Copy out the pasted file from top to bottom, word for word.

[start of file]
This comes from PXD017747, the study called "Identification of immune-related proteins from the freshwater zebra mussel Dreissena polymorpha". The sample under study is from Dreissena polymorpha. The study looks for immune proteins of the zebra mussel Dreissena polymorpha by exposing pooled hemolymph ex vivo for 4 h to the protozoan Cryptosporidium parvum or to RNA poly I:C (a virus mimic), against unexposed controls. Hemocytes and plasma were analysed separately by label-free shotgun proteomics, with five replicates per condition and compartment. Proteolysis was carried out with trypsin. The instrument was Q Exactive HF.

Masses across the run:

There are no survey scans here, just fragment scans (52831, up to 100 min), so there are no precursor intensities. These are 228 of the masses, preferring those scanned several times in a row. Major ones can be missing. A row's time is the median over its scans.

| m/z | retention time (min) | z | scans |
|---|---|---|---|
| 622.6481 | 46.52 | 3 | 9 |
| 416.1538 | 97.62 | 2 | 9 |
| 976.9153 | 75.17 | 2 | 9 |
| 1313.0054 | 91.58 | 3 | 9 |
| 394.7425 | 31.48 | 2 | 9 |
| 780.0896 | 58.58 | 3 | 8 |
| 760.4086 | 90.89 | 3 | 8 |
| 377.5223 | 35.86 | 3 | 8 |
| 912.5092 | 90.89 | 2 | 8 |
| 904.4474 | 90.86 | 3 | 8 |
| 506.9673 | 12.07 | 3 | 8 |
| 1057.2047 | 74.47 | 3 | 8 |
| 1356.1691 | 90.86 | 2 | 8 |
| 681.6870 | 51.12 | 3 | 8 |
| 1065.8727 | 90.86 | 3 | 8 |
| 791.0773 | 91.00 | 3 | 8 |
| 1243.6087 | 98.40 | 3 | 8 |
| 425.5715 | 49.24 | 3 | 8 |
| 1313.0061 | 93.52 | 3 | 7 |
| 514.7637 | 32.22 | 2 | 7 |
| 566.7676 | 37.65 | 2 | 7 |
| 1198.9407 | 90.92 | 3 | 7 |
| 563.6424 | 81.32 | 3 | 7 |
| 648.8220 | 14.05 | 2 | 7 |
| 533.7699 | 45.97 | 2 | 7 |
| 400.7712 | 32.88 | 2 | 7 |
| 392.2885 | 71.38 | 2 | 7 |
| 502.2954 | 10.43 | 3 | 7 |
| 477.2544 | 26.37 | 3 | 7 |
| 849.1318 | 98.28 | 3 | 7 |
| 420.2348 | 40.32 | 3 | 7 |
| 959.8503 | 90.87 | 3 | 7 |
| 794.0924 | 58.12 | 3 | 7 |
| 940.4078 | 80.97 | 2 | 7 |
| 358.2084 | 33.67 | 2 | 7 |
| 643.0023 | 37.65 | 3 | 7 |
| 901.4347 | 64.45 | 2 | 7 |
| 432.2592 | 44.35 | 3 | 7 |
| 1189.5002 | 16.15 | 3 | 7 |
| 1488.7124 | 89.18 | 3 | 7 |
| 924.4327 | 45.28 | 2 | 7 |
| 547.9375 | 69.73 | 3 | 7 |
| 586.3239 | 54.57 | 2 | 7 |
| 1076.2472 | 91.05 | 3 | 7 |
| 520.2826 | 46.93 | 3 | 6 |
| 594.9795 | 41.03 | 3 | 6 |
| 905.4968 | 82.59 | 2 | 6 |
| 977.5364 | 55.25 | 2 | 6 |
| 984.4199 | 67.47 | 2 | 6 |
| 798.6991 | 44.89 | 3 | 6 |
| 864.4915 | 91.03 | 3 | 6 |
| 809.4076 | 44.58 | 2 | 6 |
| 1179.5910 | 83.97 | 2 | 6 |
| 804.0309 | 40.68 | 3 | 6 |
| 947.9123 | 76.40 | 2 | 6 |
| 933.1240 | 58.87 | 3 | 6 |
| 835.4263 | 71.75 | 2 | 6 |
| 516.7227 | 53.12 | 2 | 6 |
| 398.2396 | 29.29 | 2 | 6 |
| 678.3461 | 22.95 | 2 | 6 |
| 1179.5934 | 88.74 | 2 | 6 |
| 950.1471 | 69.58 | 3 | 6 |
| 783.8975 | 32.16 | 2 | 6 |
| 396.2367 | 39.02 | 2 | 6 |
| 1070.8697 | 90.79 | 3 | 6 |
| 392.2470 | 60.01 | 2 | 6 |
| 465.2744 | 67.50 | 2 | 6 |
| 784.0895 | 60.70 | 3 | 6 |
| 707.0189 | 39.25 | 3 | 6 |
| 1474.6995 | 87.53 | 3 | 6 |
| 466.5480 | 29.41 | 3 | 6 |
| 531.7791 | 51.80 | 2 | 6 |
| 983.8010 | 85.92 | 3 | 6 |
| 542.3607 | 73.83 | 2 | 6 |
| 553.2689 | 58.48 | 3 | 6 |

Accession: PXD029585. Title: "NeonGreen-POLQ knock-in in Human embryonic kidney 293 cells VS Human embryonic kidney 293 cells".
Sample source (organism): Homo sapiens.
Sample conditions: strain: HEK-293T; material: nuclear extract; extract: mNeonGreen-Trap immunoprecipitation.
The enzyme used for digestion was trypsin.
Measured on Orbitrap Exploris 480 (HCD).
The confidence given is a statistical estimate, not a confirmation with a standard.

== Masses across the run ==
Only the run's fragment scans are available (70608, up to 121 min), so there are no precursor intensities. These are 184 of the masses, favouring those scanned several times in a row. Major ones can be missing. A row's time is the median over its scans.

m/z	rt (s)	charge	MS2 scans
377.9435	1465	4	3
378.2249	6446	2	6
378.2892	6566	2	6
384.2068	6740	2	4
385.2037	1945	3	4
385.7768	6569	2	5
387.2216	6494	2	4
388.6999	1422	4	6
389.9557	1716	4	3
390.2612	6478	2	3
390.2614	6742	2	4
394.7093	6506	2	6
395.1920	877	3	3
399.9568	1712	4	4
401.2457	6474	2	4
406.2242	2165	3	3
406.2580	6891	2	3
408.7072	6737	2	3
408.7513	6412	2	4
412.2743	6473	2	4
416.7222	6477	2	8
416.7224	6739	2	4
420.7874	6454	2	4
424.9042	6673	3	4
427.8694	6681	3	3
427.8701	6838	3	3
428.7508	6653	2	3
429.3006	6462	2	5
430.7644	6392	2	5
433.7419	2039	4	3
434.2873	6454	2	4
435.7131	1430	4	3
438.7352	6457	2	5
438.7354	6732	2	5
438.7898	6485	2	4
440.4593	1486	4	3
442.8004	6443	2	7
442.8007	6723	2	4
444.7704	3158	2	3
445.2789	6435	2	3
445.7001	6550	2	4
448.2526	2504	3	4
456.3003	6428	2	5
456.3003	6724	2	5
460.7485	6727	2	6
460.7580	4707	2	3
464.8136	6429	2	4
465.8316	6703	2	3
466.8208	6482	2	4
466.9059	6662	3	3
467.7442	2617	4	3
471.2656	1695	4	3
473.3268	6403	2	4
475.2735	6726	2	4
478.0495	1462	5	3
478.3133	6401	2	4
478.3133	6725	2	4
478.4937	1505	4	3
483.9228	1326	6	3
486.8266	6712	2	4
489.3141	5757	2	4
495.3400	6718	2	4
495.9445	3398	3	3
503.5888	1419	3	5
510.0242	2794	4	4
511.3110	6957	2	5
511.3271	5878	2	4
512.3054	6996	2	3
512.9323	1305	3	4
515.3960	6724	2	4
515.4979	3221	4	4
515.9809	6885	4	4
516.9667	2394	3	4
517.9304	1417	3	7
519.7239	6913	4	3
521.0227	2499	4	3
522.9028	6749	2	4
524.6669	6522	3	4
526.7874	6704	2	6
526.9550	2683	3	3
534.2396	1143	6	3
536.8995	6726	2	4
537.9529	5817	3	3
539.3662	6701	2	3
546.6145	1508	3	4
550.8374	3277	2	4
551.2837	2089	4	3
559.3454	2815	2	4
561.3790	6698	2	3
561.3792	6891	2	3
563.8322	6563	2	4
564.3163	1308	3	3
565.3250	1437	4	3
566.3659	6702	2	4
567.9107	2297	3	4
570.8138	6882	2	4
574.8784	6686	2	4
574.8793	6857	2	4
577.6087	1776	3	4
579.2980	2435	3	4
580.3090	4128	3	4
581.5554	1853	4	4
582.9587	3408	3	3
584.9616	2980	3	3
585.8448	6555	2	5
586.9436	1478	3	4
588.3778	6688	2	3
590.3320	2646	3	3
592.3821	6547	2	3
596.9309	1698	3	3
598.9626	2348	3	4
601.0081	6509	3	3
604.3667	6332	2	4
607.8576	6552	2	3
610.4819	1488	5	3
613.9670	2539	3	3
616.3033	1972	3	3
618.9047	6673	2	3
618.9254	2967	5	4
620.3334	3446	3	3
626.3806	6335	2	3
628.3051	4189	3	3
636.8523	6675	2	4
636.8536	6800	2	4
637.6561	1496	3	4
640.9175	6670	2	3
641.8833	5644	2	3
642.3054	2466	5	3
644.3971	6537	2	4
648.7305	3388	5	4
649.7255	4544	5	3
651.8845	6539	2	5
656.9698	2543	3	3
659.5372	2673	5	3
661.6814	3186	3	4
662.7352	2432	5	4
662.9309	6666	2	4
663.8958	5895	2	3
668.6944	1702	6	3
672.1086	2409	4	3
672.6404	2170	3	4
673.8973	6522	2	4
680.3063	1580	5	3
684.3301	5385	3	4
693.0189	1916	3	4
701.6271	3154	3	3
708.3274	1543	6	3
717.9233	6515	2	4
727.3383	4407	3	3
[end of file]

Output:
This comes from PXD017747, the study called "Identification of immune-related proteins from the freshwater zebra mussel Dreissena polymorpha". The sample under study is from Dreissena polymorpha. The study looks for immune proteins of the zebra mussel Dreissena polymorpha by exposing pooled hemolymph ex vivo for 4 h to the protozoan Cryptosporidium parvum or to RNA poly I:C (a virus mimic), against unexposed controls. Hemocytes and plasma were analysed separately by label-free shotgun proteomics, with five replicates per condition and compartment. Proteolysis was carried out with trypsin. The instrument was Q Exactive HF.

Masses across the run:

There are no survey scans here, just fragment scans (52831, up to 100 min), so there are no precursor intensities. These are 228 of the masses, preferring those scanned several times in a row. Major ones can be missing. A row's time is the median over its scans.

| m/z | retention time (min) | z | scans |
|---|---|---|---|
| 622.6481 | 46.52 | 3 | 9 |
| 416.1538 | 97.62 | 2 | 9 |
| 976.9153 | 75.17 | 2 | 9 |
| 1313.0054 | 91.58 | 3 | 9 |
| 394.7425 | 31.48 | 2 | 9 |
| 780.0896 | 58.58 | 3 | 8 |
| 760.4086 | 90.89 | 3 | 8 |
| 377.5223 | 35.86 | 3 | 8 |
| 912.5092 | 90.89 | 2 | 8 |
| 904.4474 | 90.86 | 3 | 8 |
| 506.9673 | 12.07 | 3 | 8 |
| 1057.2047 | 74.47 | 3 | 8 |
| 1356.1691 | 90.86 | 2 | 8 |
| 681.6870 | 51.12 | 3 | 8 |
| 1065.8727 | 90.86 | 3 | 8 |
| 791.0773 | 91.00 | 3 | 8 |
| 1243.6087 | 98.40 | 3 | 8 |
| 425.5715 | 49.24 | 3 | 8 |
| 1313.0061 | 93.52 | 3 | 7 |
| 514.7637 | 32.22 | 2 | 7 |
| 566.7676 | 37.65 | 2 | 7 |
| 1198.9407 | 90.92 | 3 | 7 |
| 563.6424 | 81.32 | 3 | 7 |
| 648.8220 | 14.05 | 2 | 7 |
| 533.7699 | 45.97 | 2 | 7 |
| 400.7712 | 32.88 | 2 | 7 |
| 392.2885 | 71.38 | 2 | 7 |
| 502.2954 | 10.43 | 3 | 7 |
| 477.2544 | 26.37 | 3 | 7 |
| 849.1318 | 98.28 | 3 | 7 |
| 420.2348 | 40.32 | 3 | 7 |
| 959.8503 | 90.87 | 3 | 7 |
| 794.0924 | 58.12 | 3 | 7 |
| 940.4078 | 80.97 | 2 | 7 |
| 358.2084 | 33.67 | 2 | 7 |
| 643.0023 | 37.65 | 3 | 7 |
| 901.4347 | 64.45 | 2 | 7 |
| 432.2592 | 44.35 | 3 | 7 |
| 1189.5002 | 16.15 | 3 | 7 |
| 1488.7124 | 89.18 | 3 | 7 |
| 924.4327 | 45.28 | 2 | 7 |
| 547.9375 | 69.73 | 3 | 7 |
| 586.3239 | 54.57 | 2 | 7 |
| 1076.2472 | 91.05 | 3 | 7 |
| 520.2826 | 46.93 | 3 | 6 |
| 594.9795 | 41.03 | 3 | 6 |
| 905.4968 | 82.59 | 2 | 6 |
| 977.5364 | 55.25 | 2 | 6 |
| 984.4199 | 67.47 | 2 | 6 |
| 798.6991 | 44.89 | 3 | 6 |
| 864.4915 | 91.03 | 3 | 6 |
| 809.4076 | 44.58 | 2 | 6 |
| 1179.5910 | 83.97 | 2 | 6 |
| 804.0309 | 40.68 | 3 | 6 |
| 947.9123 | 76.40 | 2 | 6 |
| 933.1240 | 58.87 | 3 | 6 |
| 835.4263 | 71.75 | 2 | 6 |
| 516.7227 | 53.12 | 2 | 6 |
| 398.2396 | 29.29 | 2 | 6 |
| 678.3461 | 22.95 | 2 | 6 |
| 1179.5934 | 88.74 | 2 | 6 |
| 950.1471 | 69.58 | 3 | 6 |
| 783.8975 | 32.16 | 2 | 6 |
| 396.2367 | 39.02 | 2 | 6 |
| 1070.8697 | 90.79 | 3 | 6 |
| 392.2470 | 60.01 | 2 | 6 |
| 465.2744 | 67.50 | 2 | 6 |
| 784.0895 | 60.70 | 3 | 6 |
| 707.0189 | 39.25 | 3 | 6 |
| 1474.6995 | 87.53 | 3 | 6 |
| 466.5480 | 29.41 | 3 | 6 |
| 531.7791 | 51.80 | 2 | 6 |
| 983.8010 | 85.92 | 3 | 6 |
| 542.3607 | 73.83 | 2 | 6 |
| 553.2689 | 58.48 | 3 | 6 |

Accession: PXD029585. Title: "NeonGreen-POLQ knock-in in Human embryonic kidney 293 cells VS Human embryonic kidney 293 cells".
Sample source (organism): Homo sapiens.
Sample conditions: strain: HEK-293T; material: nuclear extract; extract: mNeonGreen-Trap immunoprecipitation.
The enzyme used for digestion was trypsin.
Measured on Orbitrap Exploris 480 (HCD).
The confidence given is a statistical estimate, not a confirmation with a standard.

== Masses across the run ==
Only the run's fragment scans are available (70608, up to 121 min), so there are no precursor intensities. These are 184 of the masses, favouring those scanned several times in a row. Major ones can be missing. A row's time is the median over its scans.

m/z	rt (s)	charge	MS2 scans
377.9435	1465	4	3
378.2249	6446	2	6
378.2892	6566	2	6
384.2068	6740	2	4
385.2037	1945	3	4
385.7768	6569	2	5
387.2216	6494	2	4
388.6999	1422	4	6
389.9557	1716	4	3
390.2612	6478	2	3
390.2614	6742	2	4
394.7093	6506	2	6
395.1920	877	3	3
399.9568	1712	4	4
401.2457	6474	2	4
406.2242	2165	3	3
406.2580	6891	2	3
408.7072	6737	2	3
408.7513	6412	2	4
412.2743	6473	2	4
416.7222	6477	2	8
416.7224	6739	2	4
420.7874	6454	2	4
424.9042	6673	3	4
427.8694	6681	3	3
427.8701	6838	3	3
428.7508	6653	2	3
429.3006	6462	2	5
430.7644	6392	2	5
433.7419	2039	4	3
434.2873	6454	2	4
435.7131	1430	4	3
438.7352	6457	2	5
438.7354	6732	2	5
438.7898	6485	2	4
440.4593	1486	4	3
442.8004	6443	2	7
442.8007	6723	2	4
444.7704	3158	2	3
445.2789	6435	2	3
445.7001	6550	2	4
448.2526	2504	3	4
456.3003	6428	2	5
456.3003	6724	2	5
460.7485	6727	2	6
460.7580	4707	2	3
464.8136	6429	2	4
465.8316	6703	2	3
466.8208	6482	2	4
466.9059	6662	3	3
467.7442	2617	4	3
471.2656	1695	4	3
473.3268	6403	2	4
475.2735	6726	2	4
478.0495	1462	5	3
478.3133	6401	2	4
478.3133	6725	2	4
478.4937	1505	4	3
483.9228	1326	6	3
486.8266	6712	2	4
489.3141	5757	2	4
495.3400	6718	2	4
495.9445	3398	3	3
503.5888	1419	3	5
510.0242	2794	4	4
511.3110	6957	2	5
511.3271	5878	2	4
512.3054	6996	2	3
512.9323	1305	3	4
515.3960	6724	2	4
515.4979	3221	4	4
515.9809	6885	4	4
516.9667	2394	3	4
517.9304	1417	3	7
519.7239	6913	4	3
521.0227	2499	4	3
522.9028	6749	2	4
524.6669	6522	3	4
526.7874	6704	2	6
526.9550	2683	3	3
534.2396	1143	6	3
536.8995	6726	2	4
537.9529	5817	3	3
539.3662	6701	2	3
546.6145	1508	3	4
550.8374	3277	2	4
551.2837	2089	4	3
559.3454	2815	2	4
561.3790	6698	2	3
561.3792	6891	2	3
563.8322	6563	2	4
564.3163	1308	3	3
565.3250	1437	4	3
566.3659	6702	2	4
567.9107	2297	3	4
570.8138	6882	2	4
574.8784	6686	2	4
574.8793	6857	2	4
577.6087	1776	3	4
579.2980	2435	3	4
580.3090	4128	3	4
581.5554	1853	4	4
582.9587	3408	3	3
584.9616	2980	3	3
585.8448	6555	2	5
586.9436	1478	3	4
588.3778	6688	2	3
590.3320	2646	3	3
592.3821	6547	2	3
596.9309	1698	3	3
598.9626	2348	3	4
601.0081	6509	3	3
604.3667	6332	2	4
607.8576	6552	2	3
610.4819	1488	5	3
613.9670	2539	3	3
616.3033	1972	3	3
618.9047	6673	2	3
618.9254	2967	5	4
620.3334	3446	3	3
626.3806	6335	2	3
628.3051	4189	3	3
636.8523	6675	2	4
636.8536	6800	2	4
637.6561	1496	3	4
640.9175	6670	2	3
641.8833	5644	2	3
642.3054	2466	5	3
644.3971	6537	2	4
648.7305	3388	5	4
649.7255	4544	5	3
651.8845	6539	2	5
656.9698	2543	3	3
659.5372	2673	5	3
661.6814	3186	3	4
662.7352	2432	5	4
662.9309	6666	2	4
663.8958	5895	2	3
668.6944	1702	6	3
672.1086	2409	4	3
672.6404	2170	3	4
673.8973	6522	2	4
680.3063	1580	5	3
684.3301	5385	3	4
693.0189	1916	3	4
701.6271	3154	3	3
708.3274	1543	6	3
717.9233	6515	2	4
727.3383	4407	3	3